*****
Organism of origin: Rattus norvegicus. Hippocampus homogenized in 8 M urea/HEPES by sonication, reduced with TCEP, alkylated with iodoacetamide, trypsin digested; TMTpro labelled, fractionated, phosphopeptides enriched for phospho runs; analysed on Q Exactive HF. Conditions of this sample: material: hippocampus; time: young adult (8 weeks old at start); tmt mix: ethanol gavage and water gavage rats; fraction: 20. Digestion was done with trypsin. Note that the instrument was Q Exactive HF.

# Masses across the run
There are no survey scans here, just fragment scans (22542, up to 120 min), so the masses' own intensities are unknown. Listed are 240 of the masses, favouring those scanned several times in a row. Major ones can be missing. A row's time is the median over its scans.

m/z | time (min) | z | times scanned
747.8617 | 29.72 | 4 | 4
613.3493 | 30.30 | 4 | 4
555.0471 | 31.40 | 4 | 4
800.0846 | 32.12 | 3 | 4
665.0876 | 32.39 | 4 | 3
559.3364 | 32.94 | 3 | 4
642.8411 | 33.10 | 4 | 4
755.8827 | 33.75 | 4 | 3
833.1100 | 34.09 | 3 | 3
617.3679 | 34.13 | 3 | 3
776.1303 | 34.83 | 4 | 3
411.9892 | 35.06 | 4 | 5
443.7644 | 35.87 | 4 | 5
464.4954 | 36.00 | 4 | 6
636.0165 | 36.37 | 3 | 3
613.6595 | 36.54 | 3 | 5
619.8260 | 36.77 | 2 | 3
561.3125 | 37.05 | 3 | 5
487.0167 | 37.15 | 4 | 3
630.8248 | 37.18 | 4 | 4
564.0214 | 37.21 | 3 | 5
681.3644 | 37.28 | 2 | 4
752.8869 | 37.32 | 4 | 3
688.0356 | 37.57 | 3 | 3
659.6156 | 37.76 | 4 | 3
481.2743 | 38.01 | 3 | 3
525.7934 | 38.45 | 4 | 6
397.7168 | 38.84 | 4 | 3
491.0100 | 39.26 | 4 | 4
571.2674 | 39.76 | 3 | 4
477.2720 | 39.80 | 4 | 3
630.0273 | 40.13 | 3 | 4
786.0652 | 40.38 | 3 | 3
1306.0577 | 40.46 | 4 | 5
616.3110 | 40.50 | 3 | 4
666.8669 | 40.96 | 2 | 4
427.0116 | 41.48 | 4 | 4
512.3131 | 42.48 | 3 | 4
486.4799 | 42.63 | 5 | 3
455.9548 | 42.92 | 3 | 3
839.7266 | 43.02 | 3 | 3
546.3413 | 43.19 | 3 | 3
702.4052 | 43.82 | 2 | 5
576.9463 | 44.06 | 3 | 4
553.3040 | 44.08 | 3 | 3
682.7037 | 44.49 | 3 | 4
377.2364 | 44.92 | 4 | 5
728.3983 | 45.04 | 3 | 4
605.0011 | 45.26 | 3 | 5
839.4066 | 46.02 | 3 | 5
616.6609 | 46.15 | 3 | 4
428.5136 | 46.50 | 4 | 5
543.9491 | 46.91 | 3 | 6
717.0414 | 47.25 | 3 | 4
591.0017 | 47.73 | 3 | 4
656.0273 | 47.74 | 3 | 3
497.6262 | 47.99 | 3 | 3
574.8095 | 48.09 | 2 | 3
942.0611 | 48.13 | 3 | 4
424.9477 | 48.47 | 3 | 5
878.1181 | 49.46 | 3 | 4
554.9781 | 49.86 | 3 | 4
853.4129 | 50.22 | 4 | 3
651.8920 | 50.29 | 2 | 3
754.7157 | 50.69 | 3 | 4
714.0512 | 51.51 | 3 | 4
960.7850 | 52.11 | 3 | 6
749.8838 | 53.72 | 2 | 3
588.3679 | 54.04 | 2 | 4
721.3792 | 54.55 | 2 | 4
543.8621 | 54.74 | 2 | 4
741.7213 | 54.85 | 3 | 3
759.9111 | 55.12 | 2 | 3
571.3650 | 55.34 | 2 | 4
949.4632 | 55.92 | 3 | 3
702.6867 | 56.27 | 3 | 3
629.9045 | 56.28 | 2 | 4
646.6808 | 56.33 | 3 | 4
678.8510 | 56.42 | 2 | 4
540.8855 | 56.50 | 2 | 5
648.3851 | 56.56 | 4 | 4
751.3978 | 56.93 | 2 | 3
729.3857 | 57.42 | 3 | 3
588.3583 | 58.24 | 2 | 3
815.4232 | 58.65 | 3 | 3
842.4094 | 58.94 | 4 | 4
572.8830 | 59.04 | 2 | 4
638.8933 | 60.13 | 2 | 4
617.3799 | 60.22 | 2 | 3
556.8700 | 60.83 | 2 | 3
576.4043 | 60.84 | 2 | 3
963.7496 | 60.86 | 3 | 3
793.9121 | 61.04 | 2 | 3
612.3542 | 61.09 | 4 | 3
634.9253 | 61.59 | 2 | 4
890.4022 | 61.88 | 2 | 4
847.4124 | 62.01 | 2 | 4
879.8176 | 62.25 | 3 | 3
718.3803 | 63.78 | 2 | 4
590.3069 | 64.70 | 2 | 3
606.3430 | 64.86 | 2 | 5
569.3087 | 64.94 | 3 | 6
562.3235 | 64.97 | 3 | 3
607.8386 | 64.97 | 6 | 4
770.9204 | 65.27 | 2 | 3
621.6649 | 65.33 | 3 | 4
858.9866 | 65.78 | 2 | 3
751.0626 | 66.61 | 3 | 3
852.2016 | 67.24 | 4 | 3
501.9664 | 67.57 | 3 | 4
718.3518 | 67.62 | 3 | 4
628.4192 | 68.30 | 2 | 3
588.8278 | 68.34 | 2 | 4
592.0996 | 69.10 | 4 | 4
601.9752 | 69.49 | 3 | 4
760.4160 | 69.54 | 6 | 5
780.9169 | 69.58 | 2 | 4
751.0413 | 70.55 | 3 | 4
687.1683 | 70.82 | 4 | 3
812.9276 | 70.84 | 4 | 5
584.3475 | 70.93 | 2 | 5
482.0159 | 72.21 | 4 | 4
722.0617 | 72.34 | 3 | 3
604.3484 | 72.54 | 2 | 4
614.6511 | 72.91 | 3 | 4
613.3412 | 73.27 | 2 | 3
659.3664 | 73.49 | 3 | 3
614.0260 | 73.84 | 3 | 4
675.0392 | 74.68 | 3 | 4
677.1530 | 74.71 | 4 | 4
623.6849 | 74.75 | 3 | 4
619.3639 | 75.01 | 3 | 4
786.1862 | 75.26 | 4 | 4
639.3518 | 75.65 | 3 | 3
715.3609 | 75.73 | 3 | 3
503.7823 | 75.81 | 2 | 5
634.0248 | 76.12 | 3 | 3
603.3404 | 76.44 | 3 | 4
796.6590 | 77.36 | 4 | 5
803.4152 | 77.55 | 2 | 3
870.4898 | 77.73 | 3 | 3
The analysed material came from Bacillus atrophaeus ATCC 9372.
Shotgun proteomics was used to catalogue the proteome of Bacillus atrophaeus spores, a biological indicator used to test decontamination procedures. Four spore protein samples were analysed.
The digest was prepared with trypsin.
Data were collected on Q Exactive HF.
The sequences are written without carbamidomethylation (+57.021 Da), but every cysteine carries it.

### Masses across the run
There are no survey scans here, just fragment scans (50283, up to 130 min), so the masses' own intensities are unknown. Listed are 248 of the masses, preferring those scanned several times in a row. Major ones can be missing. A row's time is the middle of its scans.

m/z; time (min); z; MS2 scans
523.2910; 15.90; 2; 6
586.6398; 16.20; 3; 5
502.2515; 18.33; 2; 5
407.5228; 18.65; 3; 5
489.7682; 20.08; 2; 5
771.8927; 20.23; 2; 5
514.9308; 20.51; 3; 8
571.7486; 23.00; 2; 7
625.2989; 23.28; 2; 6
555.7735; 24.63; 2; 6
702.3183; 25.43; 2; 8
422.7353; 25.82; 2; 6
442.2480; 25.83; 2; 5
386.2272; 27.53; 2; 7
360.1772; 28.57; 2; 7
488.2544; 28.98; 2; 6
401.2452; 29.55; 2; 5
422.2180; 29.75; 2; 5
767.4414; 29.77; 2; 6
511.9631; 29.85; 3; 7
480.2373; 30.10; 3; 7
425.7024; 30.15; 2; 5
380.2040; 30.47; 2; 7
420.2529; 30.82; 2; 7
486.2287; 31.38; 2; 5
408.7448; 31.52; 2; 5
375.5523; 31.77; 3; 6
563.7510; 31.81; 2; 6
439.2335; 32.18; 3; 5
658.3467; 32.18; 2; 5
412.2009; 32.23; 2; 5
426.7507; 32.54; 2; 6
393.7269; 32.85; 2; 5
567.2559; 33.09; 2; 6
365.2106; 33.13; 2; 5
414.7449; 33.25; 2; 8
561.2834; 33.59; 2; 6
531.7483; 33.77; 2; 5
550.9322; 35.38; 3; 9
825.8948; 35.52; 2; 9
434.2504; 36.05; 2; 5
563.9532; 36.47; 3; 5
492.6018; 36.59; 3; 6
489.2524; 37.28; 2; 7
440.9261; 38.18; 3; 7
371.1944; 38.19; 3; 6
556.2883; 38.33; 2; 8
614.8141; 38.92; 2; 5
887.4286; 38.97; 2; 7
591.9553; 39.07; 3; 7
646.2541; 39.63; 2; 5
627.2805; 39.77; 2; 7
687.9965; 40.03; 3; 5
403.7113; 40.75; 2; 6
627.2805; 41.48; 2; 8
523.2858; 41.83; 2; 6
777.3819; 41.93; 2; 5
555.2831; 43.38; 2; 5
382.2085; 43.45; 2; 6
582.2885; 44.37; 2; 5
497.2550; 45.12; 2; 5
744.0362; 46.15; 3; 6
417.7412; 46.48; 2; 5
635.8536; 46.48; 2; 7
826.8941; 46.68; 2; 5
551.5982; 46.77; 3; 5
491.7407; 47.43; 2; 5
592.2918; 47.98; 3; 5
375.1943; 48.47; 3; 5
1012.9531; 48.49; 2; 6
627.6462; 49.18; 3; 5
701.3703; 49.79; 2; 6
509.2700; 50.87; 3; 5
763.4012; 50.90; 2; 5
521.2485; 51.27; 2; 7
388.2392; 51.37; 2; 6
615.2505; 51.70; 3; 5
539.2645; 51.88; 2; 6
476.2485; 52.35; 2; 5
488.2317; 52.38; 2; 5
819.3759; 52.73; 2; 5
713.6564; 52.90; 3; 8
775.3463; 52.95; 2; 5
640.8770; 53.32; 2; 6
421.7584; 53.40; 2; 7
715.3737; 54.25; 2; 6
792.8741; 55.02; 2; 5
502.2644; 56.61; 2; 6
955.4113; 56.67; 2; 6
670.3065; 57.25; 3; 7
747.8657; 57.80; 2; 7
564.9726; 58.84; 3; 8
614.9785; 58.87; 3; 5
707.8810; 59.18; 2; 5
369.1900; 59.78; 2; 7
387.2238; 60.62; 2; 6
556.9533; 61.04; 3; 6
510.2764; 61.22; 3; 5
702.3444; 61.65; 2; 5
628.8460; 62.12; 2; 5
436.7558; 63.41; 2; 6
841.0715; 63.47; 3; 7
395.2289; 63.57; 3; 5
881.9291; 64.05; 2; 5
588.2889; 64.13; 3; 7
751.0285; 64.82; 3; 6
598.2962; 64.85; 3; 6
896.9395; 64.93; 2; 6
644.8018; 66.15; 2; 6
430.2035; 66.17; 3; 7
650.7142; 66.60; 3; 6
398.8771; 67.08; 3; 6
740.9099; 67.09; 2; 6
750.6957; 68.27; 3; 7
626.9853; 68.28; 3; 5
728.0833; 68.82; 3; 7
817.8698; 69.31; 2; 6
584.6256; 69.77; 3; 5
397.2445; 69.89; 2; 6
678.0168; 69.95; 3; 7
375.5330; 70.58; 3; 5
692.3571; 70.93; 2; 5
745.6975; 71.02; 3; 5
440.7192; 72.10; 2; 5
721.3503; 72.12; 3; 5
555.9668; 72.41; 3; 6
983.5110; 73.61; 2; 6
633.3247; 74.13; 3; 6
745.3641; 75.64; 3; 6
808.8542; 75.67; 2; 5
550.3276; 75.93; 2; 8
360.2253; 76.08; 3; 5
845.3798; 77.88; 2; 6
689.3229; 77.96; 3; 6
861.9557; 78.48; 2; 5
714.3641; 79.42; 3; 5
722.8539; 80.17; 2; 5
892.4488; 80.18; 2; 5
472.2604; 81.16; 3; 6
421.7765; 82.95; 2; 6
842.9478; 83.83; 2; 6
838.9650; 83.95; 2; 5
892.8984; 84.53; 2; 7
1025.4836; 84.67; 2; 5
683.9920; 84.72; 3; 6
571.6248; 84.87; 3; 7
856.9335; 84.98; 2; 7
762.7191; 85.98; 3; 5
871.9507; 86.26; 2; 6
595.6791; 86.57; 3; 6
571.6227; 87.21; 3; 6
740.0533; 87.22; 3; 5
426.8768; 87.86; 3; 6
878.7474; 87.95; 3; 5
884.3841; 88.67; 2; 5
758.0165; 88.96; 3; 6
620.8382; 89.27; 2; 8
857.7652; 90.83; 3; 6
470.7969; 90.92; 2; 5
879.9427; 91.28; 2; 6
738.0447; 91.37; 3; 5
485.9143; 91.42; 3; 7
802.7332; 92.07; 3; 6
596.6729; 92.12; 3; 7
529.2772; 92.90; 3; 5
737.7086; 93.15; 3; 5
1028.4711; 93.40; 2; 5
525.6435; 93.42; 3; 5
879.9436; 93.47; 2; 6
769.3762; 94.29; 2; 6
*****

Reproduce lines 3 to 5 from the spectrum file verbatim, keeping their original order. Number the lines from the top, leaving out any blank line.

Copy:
There are no survey scans here, just fragment scans (22542, up to 120 min), so the masses' own intensities are unknown. Listed are 240 of the masses, favouring those scanned several times in a row. Major ones can be missing. A row's time is the median over its scans.

m/z | time (min) | z | times scanned
747.8617 | 29.72 | 4 | 4